Microsoft Corp. is about to release a long-awaited threat to the biggest office telephony makers in the world.
On Nov. 17, Lync Server, the new family name of what had been known as Office Communications Server (OCS), with be available for purchase with improved IP-PBX (private branch exchange) features to finally challenge Cisco Systems Inc., Avaya Inc., Ottawa’s Mitel Networks and others for control of corporate communications.
“Microsoft has been fighting with one hand behind its back,” says Robert Helm, managing director of research at analyst firm Directions on Microsoft, “and that hand has now come out.”
OCS has had PBX features for several years. However, it was missing two key features that kept IT managers away: Branch office survivability in case the wide area network failed, and support for Enhanced 911 calls.
Those omissions have been fixed. A ‘survivable branch appliance’ can be created that combines a PSTN gateway with a Lync Server Registrar and Mediation Server. Microsoft says this combo gives 5-nine reliability for voice.
“The way we’re hearing a number of companies talk, this is the version they’re willing to test and rolll out as a PBX replacement,” said Brent Kelly, senior analyst and partner at Wainhouse Research.
“If it works the way Microsoft claims it will, and the way we’ve heard some end users who have already gotten it, then our sense is it will truly become a PBX contender.”
Expect many organizations to test the heck out of it internally first in 2011, he added, as well as do trials with trunking providers. Actual implementations will likely start in 2012.
What will be telling, says Helm, will be how many corporate customers Microsoft unveils when Lync officially launches who are running the suite in production, for that will convince buyers more than sales brochures.
Until now, Microsoft has had to market OCS as an add-on to existing PBX systems, said Helm, which he said put a “significant dent in its ability to deliver voice to the enterprise.” Most organizations use it for instant messaging and presence extensions to the Office Communicator client.
For its part, Microsoft isn’t sparing how it feels.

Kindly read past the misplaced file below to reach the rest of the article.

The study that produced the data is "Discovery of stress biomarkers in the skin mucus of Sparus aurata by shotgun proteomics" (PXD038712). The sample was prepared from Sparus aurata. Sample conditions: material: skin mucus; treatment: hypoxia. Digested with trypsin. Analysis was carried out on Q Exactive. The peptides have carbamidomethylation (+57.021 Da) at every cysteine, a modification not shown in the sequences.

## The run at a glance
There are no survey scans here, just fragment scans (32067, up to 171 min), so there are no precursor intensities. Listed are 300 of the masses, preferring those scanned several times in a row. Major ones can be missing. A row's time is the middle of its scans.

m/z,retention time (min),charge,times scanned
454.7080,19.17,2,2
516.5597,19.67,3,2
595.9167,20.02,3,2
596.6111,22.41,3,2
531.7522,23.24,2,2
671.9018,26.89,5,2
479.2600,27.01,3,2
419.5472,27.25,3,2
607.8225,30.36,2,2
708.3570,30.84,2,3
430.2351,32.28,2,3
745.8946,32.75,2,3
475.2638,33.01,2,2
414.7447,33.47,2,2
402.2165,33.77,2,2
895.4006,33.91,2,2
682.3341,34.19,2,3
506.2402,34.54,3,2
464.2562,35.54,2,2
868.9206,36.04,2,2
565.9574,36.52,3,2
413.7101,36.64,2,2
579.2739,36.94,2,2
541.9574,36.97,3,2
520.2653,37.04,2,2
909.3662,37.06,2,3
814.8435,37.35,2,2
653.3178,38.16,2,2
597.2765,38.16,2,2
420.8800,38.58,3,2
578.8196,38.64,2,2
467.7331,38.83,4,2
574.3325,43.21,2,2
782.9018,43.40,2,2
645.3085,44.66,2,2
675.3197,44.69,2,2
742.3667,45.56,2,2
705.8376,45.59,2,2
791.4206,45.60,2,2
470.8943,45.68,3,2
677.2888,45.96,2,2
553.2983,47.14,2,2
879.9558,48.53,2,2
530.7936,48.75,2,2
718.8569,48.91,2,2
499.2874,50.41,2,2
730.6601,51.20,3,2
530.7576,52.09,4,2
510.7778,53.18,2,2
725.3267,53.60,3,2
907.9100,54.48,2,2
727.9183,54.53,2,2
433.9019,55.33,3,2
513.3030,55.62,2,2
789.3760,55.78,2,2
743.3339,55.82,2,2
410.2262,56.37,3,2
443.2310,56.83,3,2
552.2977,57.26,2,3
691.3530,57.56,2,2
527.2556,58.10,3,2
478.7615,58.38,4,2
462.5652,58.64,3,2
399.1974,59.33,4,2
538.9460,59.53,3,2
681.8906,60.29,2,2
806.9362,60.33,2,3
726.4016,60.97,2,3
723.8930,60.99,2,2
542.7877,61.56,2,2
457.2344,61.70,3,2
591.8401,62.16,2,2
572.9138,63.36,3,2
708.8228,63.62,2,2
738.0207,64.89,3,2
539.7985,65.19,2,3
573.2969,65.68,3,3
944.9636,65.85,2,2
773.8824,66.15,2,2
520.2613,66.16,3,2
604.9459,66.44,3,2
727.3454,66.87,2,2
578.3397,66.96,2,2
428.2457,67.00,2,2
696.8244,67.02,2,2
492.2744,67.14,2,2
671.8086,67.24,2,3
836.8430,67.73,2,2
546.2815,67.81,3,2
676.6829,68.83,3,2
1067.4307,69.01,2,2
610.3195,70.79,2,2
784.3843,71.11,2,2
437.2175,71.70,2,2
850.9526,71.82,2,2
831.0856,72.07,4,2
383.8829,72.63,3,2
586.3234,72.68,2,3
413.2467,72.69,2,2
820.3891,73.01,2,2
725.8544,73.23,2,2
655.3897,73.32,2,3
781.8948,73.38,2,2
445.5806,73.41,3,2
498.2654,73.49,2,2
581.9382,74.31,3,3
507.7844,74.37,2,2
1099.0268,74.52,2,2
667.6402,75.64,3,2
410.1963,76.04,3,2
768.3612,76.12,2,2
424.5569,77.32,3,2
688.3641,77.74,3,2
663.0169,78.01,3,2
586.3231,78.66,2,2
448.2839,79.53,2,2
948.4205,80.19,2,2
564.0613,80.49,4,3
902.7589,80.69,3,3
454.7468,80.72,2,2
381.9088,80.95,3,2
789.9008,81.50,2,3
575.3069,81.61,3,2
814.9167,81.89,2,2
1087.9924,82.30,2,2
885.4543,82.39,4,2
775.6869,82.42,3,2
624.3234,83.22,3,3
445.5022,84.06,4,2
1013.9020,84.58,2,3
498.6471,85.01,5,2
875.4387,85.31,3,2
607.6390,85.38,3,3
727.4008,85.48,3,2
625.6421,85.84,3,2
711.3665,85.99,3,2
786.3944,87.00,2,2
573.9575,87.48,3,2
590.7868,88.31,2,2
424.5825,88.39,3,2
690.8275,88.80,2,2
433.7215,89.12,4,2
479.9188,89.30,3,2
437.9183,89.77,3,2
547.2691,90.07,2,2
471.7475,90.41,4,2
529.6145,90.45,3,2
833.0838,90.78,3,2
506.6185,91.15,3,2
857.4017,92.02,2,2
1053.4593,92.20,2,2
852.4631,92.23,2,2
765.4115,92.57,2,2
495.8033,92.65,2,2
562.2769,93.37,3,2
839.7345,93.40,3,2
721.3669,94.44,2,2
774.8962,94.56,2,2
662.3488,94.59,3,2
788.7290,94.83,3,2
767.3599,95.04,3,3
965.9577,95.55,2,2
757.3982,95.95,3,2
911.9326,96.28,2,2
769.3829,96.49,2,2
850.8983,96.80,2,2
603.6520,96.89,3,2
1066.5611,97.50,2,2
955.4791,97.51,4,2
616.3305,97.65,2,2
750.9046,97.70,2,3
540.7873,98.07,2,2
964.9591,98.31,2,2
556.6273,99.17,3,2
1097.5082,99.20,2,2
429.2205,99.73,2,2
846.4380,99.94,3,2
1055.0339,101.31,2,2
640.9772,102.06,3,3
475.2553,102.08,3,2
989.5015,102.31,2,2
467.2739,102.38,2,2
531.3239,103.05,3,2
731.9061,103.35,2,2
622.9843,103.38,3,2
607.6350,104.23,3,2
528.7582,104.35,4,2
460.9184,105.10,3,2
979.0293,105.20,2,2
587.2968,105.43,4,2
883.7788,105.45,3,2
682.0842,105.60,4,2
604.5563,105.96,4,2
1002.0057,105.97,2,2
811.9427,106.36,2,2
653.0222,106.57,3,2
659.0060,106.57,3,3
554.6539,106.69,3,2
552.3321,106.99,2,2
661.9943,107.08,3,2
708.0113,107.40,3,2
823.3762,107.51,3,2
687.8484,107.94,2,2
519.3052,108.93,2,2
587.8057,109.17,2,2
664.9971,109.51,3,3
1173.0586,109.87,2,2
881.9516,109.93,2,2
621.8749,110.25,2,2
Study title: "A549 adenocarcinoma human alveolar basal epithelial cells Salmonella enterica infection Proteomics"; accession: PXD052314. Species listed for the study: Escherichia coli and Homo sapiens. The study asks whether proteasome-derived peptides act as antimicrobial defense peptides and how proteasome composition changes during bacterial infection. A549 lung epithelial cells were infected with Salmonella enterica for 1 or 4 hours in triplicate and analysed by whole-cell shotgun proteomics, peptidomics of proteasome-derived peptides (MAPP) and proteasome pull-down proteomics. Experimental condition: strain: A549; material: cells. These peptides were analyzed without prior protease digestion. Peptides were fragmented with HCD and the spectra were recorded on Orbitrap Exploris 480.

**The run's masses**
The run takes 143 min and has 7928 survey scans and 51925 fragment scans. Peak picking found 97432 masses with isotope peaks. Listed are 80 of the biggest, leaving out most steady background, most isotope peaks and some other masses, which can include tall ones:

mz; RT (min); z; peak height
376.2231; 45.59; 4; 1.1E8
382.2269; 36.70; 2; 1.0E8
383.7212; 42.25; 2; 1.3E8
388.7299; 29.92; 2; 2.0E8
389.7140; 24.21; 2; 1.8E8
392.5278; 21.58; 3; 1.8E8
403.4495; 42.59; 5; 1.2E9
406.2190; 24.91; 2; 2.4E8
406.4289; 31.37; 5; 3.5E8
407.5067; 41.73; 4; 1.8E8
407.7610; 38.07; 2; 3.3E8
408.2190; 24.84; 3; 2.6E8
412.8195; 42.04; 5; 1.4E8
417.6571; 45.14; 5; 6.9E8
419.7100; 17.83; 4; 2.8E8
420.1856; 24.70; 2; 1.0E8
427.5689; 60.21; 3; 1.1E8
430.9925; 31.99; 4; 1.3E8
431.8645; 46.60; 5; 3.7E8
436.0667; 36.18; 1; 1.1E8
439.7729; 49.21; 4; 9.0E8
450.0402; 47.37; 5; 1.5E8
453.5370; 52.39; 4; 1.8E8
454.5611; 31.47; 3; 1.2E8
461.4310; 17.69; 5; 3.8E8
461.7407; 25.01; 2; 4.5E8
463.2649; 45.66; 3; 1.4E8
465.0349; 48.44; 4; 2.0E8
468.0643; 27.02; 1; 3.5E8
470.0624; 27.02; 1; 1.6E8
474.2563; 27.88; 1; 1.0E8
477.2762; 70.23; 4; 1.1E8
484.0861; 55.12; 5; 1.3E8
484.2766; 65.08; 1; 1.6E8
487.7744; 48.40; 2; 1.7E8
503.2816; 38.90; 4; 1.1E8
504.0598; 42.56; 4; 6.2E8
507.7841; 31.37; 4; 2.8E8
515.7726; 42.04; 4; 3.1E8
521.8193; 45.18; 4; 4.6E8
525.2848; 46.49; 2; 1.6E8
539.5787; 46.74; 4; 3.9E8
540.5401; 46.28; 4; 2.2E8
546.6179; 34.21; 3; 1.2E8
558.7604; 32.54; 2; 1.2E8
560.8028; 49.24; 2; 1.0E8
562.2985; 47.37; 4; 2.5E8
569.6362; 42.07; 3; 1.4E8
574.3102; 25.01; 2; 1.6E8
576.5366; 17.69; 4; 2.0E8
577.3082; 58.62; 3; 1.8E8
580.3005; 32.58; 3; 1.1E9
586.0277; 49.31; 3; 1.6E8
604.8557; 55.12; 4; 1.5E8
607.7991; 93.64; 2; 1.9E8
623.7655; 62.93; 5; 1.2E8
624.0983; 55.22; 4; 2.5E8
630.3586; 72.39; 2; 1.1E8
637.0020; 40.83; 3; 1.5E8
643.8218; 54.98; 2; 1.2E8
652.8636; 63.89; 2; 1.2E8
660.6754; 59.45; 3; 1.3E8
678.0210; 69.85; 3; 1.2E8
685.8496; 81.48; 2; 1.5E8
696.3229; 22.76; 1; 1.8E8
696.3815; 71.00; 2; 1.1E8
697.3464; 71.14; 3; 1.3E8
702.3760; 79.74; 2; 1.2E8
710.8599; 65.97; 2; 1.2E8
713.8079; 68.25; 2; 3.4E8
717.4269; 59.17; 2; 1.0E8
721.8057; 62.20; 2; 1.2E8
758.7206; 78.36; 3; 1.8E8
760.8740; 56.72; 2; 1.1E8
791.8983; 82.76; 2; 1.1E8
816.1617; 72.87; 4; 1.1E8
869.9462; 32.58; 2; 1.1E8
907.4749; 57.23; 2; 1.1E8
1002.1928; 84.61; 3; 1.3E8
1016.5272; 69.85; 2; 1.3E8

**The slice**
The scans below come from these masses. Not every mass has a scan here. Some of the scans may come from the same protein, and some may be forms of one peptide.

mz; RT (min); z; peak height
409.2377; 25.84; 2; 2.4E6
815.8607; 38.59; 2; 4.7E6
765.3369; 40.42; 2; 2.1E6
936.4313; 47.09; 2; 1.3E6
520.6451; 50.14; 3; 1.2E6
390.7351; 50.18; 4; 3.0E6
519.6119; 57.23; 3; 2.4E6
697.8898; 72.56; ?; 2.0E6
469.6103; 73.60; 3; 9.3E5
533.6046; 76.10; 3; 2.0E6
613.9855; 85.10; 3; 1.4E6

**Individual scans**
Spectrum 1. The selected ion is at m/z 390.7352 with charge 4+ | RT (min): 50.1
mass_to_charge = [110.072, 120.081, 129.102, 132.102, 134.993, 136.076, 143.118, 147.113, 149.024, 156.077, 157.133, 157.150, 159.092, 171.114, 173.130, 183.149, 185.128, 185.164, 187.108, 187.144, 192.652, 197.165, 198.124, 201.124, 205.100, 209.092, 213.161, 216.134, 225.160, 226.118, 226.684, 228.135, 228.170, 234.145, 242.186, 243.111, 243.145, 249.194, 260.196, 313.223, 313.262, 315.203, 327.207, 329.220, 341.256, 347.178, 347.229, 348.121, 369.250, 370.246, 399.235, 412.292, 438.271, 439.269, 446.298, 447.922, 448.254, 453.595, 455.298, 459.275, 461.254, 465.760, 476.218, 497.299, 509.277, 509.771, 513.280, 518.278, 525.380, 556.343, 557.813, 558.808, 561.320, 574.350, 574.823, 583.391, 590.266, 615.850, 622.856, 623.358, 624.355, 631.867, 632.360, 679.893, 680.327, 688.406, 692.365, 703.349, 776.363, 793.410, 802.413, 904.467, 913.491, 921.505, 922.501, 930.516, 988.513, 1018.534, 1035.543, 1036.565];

“This is a transformational release,” said Vineet Parmar, Microsoft Canada’s senior product manager for unified communications, “primarily because of the investments we’ve made in enterprise voice.”
In addition to a strong product for replacing existing PBXs, he said, Microsoft will also assure organizations that aren’t ready yet to dump their systems Lync will be a good addition through its instant messaging and conferencing features.
Microsoft is also counting on its extensive network of technology and independent software and integration partners to leverage Lync as they have with OCS to assemble IP telephony solutions.
The company believes it is in a good position to win customers, Parmar said, arguing that organizations using Cisco Call Manager are due for a refresh of what he called a “legacy” PBX, while many users of Nortel Networks’ PBXs – now part of Avaya — are abandoning platform. “Therefore it’s a big opportunity for us,” Parmar said.
Cisco and Avaya refused to comment on Lync’s imminent release. However, when Lync ships they are expected to mention that it still integrates with their products, as OCS does.
Meanwhile, competitors haven’t been idle. In July, for example, Avaya updated what had been Nortel Contact Center and Nortel Communications Server 1000, as well as its flagship Aura unified communications platform for large enterprises.
Although it doesn’t apply to Canada, a new partnership with Skype’s Connect service for IP unified communications systems is another way Avaya is seeking to distinguish itself from Microsoft.
In a bid to beat Microsoft, in August Mitel announced its complete lineup of unified communications applications now runs as virtual appliances in VMware environments. Lync will also be able to be virtualized, particularly on Microsoft’s hypervisor.
One question is how IBM’s Lotus Sametime unified communications suite, marketed so far as a front end to PBXs, will respond.
Lync Server has more than enterprise voice improvements. Changes have been made to make management easier, according to a company blog. For example, Lync has added role-based access control (RBAC) with 11 predefined roles said to cover many common administrative tasks. The server has its own control panel, which replaces the MMC (Microsoft Management Console) used in previous OCS releases.
It also includes DNS load balancing for load balancing for SIP and media traffic.
The Lync desktop client has also been strengthened, merging Office Communicator and Live Communications. Microsoft says it will be easier to embed the Lync client into business applications than before thanks to a new software development kit.
While there is a Microsoft Web site listing U.S. licence prices for Lync, Canadian pricing hasn’t been announced.